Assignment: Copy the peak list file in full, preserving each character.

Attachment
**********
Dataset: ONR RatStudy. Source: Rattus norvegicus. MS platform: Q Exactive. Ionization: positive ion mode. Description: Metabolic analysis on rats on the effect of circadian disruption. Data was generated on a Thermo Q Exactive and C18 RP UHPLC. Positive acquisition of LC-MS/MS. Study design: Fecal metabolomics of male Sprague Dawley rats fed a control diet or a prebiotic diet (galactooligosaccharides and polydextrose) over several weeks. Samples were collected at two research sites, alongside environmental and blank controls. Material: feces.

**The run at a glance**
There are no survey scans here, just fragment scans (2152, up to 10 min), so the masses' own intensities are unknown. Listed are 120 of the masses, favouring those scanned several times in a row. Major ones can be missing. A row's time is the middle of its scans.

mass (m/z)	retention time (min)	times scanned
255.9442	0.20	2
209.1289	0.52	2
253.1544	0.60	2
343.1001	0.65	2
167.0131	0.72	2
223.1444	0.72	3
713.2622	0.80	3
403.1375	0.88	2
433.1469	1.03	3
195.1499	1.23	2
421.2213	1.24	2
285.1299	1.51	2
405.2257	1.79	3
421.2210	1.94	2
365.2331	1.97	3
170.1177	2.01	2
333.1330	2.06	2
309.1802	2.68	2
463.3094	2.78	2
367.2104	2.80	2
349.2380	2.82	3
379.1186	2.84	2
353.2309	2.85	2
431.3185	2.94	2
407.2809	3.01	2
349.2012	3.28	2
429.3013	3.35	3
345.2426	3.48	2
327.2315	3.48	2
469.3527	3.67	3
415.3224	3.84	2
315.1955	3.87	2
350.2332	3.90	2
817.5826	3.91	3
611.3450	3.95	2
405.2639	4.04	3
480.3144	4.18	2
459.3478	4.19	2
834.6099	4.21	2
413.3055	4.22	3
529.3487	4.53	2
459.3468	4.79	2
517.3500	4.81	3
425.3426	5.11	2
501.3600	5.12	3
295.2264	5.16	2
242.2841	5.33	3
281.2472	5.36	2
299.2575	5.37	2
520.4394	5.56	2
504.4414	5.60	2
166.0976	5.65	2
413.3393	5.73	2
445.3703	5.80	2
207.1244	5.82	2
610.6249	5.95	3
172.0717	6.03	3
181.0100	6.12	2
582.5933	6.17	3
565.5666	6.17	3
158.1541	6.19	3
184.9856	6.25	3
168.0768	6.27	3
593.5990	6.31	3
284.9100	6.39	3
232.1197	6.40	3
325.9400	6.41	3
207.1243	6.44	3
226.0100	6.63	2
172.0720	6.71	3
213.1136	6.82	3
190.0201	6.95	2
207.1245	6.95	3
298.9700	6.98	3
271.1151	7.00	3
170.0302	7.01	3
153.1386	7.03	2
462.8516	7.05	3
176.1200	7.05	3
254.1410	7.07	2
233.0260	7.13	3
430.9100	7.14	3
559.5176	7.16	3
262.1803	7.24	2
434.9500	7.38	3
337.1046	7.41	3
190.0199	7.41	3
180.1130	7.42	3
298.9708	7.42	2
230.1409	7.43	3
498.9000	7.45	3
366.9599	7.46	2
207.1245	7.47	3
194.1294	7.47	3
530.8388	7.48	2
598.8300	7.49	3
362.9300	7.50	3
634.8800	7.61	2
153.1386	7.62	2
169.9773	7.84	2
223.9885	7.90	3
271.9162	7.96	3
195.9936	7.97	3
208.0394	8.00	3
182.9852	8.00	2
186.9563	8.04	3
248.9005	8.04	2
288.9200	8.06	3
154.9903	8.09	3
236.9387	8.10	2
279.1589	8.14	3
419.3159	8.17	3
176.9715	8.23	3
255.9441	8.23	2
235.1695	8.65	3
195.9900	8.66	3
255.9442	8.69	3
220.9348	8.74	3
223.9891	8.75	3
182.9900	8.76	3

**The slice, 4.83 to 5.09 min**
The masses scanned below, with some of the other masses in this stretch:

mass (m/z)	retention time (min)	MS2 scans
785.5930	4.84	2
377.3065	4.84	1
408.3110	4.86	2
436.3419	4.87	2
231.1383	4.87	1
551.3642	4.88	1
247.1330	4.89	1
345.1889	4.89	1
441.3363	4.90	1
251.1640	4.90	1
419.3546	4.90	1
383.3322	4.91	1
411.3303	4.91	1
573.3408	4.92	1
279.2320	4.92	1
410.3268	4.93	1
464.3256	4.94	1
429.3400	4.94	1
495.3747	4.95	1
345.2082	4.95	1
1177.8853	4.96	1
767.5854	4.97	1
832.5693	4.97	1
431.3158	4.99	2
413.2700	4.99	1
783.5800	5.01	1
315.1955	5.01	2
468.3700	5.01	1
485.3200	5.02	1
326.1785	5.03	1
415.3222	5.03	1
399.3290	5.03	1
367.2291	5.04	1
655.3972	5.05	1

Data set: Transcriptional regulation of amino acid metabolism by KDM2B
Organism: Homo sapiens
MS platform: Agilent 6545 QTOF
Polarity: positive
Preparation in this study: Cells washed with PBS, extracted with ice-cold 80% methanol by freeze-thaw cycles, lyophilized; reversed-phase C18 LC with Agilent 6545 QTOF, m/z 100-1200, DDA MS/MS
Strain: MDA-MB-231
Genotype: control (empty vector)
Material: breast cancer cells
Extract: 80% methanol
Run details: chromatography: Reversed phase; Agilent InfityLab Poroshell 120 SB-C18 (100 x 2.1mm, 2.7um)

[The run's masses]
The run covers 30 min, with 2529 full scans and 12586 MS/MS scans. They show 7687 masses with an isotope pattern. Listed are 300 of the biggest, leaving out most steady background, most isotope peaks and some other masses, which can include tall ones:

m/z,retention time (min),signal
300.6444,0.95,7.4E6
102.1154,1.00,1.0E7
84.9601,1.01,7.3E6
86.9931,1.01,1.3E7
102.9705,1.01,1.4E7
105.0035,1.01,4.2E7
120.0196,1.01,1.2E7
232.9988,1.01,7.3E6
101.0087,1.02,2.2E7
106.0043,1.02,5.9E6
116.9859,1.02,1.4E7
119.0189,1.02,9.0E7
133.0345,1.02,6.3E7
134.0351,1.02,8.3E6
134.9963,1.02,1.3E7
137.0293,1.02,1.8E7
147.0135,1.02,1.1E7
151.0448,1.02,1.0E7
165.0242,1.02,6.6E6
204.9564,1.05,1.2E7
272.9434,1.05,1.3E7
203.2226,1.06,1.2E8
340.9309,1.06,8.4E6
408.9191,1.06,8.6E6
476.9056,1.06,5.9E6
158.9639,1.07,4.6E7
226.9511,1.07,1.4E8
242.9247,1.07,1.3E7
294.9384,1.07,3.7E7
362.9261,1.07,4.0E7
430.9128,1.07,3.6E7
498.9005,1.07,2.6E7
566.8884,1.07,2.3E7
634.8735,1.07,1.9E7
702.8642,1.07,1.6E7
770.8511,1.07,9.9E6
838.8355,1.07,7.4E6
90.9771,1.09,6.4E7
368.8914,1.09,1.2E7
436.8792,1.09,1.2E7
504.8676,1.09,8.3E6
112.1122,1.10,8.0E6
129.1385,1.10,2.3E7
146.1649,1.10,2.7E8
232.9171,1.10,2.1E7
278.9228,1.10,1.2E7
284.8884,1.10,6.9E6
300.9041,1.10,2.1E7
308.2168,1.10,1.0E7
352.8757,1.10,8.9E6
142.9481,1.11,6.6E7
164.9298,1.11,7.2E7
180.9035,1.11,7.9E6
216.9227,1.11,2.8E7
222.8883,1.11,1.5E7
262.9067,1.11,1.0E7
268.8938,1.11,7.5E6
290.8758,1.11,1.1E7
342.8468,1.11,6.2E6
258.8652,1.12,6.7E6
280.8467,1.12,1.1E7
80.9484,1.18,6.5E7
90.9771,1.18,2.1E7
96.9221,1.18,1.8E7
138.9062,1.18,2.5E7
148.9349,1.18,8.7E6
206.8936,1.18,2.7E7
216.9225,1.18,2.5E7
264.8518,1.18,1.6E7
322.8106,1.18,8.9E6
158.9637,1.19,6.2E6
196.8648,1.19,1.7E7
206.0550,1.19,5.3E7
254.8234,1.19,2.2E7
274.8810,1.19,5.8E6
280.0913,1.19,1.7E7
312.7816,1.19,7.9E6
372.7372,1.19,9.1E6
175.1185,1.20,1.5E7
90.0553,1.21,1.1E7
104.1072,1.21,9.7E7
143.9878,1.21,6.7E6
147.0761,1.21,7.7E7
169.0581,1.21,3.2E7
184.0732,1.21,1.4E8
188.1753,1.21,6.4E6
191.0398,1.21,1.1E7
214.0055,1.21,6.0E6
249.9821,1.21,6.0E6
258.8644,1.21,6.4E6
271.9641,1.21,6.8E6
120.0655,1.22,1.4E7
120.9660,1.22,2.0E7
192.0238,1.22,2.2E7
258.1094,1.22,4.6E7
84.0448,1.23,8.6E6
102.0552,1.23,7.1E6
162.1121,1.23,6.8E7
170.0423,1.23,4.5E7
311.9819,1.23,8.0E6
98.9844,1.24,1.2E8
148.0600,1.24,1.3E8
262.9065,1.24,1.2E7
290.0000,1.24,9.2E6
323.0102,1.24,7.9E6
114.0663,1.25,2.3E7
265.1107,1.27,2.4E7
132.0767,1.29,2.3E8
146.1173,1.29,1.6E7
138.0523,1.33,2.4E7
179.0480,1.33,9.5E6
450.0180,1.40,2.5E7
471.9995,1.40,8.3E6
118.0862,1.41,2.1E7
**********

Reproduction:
Dataset: ONR RatStudy. Source: Rattus norvegicus. MS platform: Q Exactive. Ionization: positive ion mode. Description: Metabolic analysis on rats on the effect of circadian disruption. Data was generated on a Thermo Q Exactive and C18 RP UHPLC. Positive acquisition of LC-MS/MS. Study design: Fecal metabolomics of male Sprague Dawley rats fed a control diet or a prebiotic diet (galactooligosaccharides and polydextrose) over several weeks. Samples were collected at two research sites, alongside environmental and blank controls. Material: feces.

**The run at a glance**
There are no survey scans here, just fragment scans (2152, up to 10 min), so the masses' own intensities are unknown. Listed are 120 of the masses, favouring those scanned several times in a row. Major ones can be missing. A row's time is the middle of its scans.

mass (m/z)	retention time (min)	times scanned
255.9442	0.20	2
209.1289	0.52	2
253.1544	0.60	2
343.1001	0.65	2
167.0131	0.72	2
223.1444	0.72	3
713.2622	0.80	3
403.1375	0.88	2
433.1469	1.03	3
195.1499	1.23	2
421.2213	1.24	2
285.1299	1.51	2
405.2257	1.79	3
421.2210	1.94	2
365.2331	1.97	3
170.1177	2.01	2
333.1330	2.06	2
309.1802	2.68	2
463.3094	2.78	2
367.2104	2.80	2
349.2380	2.82	3
379.1186	2.84	2
353.2309	2.85	2
431.3185	2.94	2
407.2809	3.01	2
349.2012	3.28	2
429.3013	3.35	3
345.2426	3.48	2
327.2315	3.48	2
469.3527	3.67	3
415.3224	3.84	2
315.1955	3.87	2
350.2332	3.90	2
817.5826	3.91	3
611.3450	3.95	2
405.2639	4.04	3
480.3144	4.18	2
459.3478	4.19	2
834.6099	4.21	2
413.3055	4.22	3
529.3487	4.53	2
459.3468	4.79	2
517.3500	4.81	3
425.3426	5.11	2
501.3600	5.12	3
295.2264	5.16	2
242.2841	5.33	3
281.2472	5.36	2
299.2575	5.37	2
520.4394	5.56	2
504.4414	5.60	2
166.0976	5.65	2
413.3393	5.73	2
445.3703	5.80	2
207.1244	5.82	2
610.6249	5.95	3
172.0717	6.03	3
181.0100	6.12	2
582.5933	6.17	3
565.5666	6.17	3
158.1541	6.19	3
184.9856	6.25	3
168.0768	6.27	3
593.5990	6.31	3
284.9100	6.39	3
232.1197	6.40	3
325.9400	6.41	3
207.1243	6.44	3
226.0100	6.63	2
172.0720	6.71	3
213.1136	6.82	3
190.0201	6.95	2
207.1245	6.95	3
298.9700	6.98	3
271.1151	7.00	3
170.0302	7.01	3
153.1386	7.03	2
462.8516	7.05	3
176.1200	7.05	3
254.1410	7.07	2
233.0260	7.13	3
430.9100	7.14	3
559.5176	7.16	3
262.1803	7.24	2
434.9500	7.38	3
337.1046	7.41	3
190.0199	7.41	3
180.1130	7.42	3
298.9708	7.42	2
230.1409	7.43	3
498.9000	7.45	3
366.9599	7.46	2
207.1245	7.47	3
194.1294	7.47	3
530.8388	7.48	2
598.8300	7.49	3
362.9300	7.50	3
634.8800	7.61	2
153.1386	7.62	2
169.9773	7.84	2
223.9885	7.90	3
271.9162	7.96	3
195.9936	7.97	3
208.0394	8.00	3
182.9852	8.00	2
186.9563	8.04	3
248.9005	8.04	2
288.9200	8.06	3
154.9903	8.09	3
236.9387	8.10	2
279.1589	8.14	3
419.3159	8.17	3
176.9715	8.23	3
255.9441	8.23	2
235.1695	8.65	3
195.9900	8.66	3
255.9442	8.69	3
220.9348	8.74	3
223.9891	8.75	3
182.9900	8.76	3

**The slice, 4.83 to 5.09 min**
The masses scanned below, with some of the other masses in this stretch:

mass (m/z)	retention time (min)	MS2 scans
785.5930	4.84	2
377.3065	4.84	1
408.3110	4.86	2
436.3419	4.87	2
231.1383	4.87	1
551.3642	4.88	1
247.1330	4.89	1
345.1889	4.89	1
441.3363	4.90	1
251.1640	4.90	1
419.3546	4.90	1
383.3322	4.91	1
411.3303	4.91	1
573.3408	4.92	1
279.2320	4.92	1
410.3268	4.93	1
464.3256	4.94	1
429.3400	4.94	1
495.3747	4.95	1
345.2082	4.95	1
1177.8853	4.96	1
767.5854	4.97	1
832.5693	4.97	1
431.3158	4.99	2
413.2700	4.99	1
783.5800	5.01	1
315.1955	5.01	2
468.3700	5.01	1
485.3200	5.02	1
326.1785	5.03	1
415.3222	5.03	1
399.3290	5.03	1
367.2291	5.04	1
655.3972	5.05	1

Data set: Transcriptional regulation of amino acid metabolism by KDM2B
Organism: Homo sapiens
MS platform: Agilent 6545 QTOF
Polarity: positive
Preparation in this study: Cells washed with PBS, extracted with ice-cold 80% methanol by freeze-thaw cycles, lyophilized; reversed-phase C18 LC with Agilent 6545 QTOF, m/z 100-1200, DDA MS/MS
Strain: MDA-MB-231
Genotype: control (empty vector)
Material: breast cancer cells
Extract: 80% methanol
Run details: chromatography: Reversed phase; Agilent InfityLab Poroshell 120 SB-C18 (100 x 2.1mm, 2.7um)

[The run's masses]
The run covers 30 min, with 2529 full scans and 12586 MS/MS scans. They show 7687 masses with an isotope pattern. Listed are 300 of the biggest, leaving out most steady background, most isotope peaks and some other masses, which can include tall ones:

m/z,retention time (min),signal
300.6444,0.95,7.4E6
102.1154,1.00,1.0E7
84.9601,1.01,7.3E6
86.9931,1.01,1.3E7
102.9705,1.01,1.4E7
105.0035,1.01,4.2E7
120.0196,1.01,1.2E7
232.9988,1.01,7.3E6
101.0087,1.02,2.2E7
106.0043,1.02,5.9E6
116.9859,1.02,1.4E7
119.0189,1.02,9.0E7
133.0345,1.02,6.3E7
134.0351,1.02,8.3E6
134.9963,1.02,1.3E7
137.0293,1.02,1.8E7
147.0135,1.02,1.1E7
151.0448,1.02,1.0E7
165.0242,1.02,6.6E6
204.9564,1.05,1.2E7
272.9434,1.05,1.3E7
203.2226,1.06,1.2E8
340.9309,1.06,8.4E6
408.9191,1.06,8.6E6
476.9056,1.06,5.9E6
158.9639,1.07,4.6E7
226.9511,1.07,1.4E8
242.9247,1.07,1.3E7
294.9384,1.07,3.7E7
362.9261,1.07,4.0E7
430.9128,1.07,3.6E7
498.9005,1.07,2.6E7
566.8884,1.07,2.3E7
634.8735,1.07,1.9E7
702.8642,1.07,1.6E7
770.8511,1.07,9.9E6
838.8355,1.07,7.4E6
90.9771,1.09,6.4E7
368.8914,1.09,1.2E7
436.8792,1.09,1.2E7
504.8676,1.09,8.3E6
112.1122,1.10,8.0E6
129.1385,1.10,2.3E7
146.1649,1.10,2.7E8
232.9171,1.10,2.1E7
278.9228,1.10,1.2E7
284.8884,1.10,6.9E6
300.9041,1.10,2.1E7
308.2168,1.10,1.0E7
352.8757,1.10,8.9E6
142.9481,1.11,6.6E7
164.9298,1.11,7.2E7
180.9035,1.11,7.9E6
216.9227,1.11,2.8E7
222.8883,1.11,1.5E7
262.9067,1.11,1.0E7
268.8938,1.11,7.5E6
290.8758,1.11,1.1E7
342.8468,1.11,6.2E6
258.8652,1.12,6.7E6
280.8467,1.12,1.1E7
80.9484,1.18,6.5E7
90.9771,1.18,2.1E7
96.9221,1.18,1.8E7
138.9062,1.18,2.5E7
148.9349,1.18,8.7E6
206.8936,1.18,2.7E7
216.9225,1.18,2.5E7
264.8518,1.18,1.6E7
322.8106,1.18,8.9E6
158.9637,1.19,6.2E6
196.8648,1.19,1.7E7
206.0550,1.19,5.3E7
254.8234,1.19,2.2E7
274.8810,1.19,5.8E6
280.0913,1.19,1.7E7
312.7816,1.19,7.9E6
372.7372,1.19,9.1E6
175.1185,1.20,1.5E7
90.0553,1.21,1.1E7
104.1072,1.21,9.7E7
143.9878,1.21,6.7E6
147.0761,1.21,7.7E7
169.0581,1.21,3.2E7
184.0732,1.21,1.4E8
188.1753,1.21,6.4E6
191.0398,1.21,1.1E7
214.0055,1.21,6.0E6
249.9821,1.21,6.0E6
258.8644,1.21,6.4E6
271.9641,1.21,6.8E6
120.0655,1.22,1.4E7
120.9660,1.22,2.0E7
192.0238,1.22,2.2E7
258.1094,1.22,4.6E7
84.0448,1.23,8.6E6
102.0552,1.23,7.1E6
162.1121,1.23,6.8E7
170.0423,1.23,4.5E7
311.9819,1.23,8.0E6
98.9844,1.24,1.2E8
148.0600,1.24,1.3E8
262.9065,1.24,1.2E7
290.0000,1.24,9.2E6
323.0102,1.24,7.9E6
114.0663,1.25,2.3E7
265.1107,1.27,2.4E7
132.0767,1.29,2.3E8
146.1173,1.29,1.6E7
138.0523,1.33,2.4E7
179.0480,1.33,9.5E6
450.0180,1.40,2.5E7
471.9995,1.40,8.3E6
118.0862,1.41,2.1E7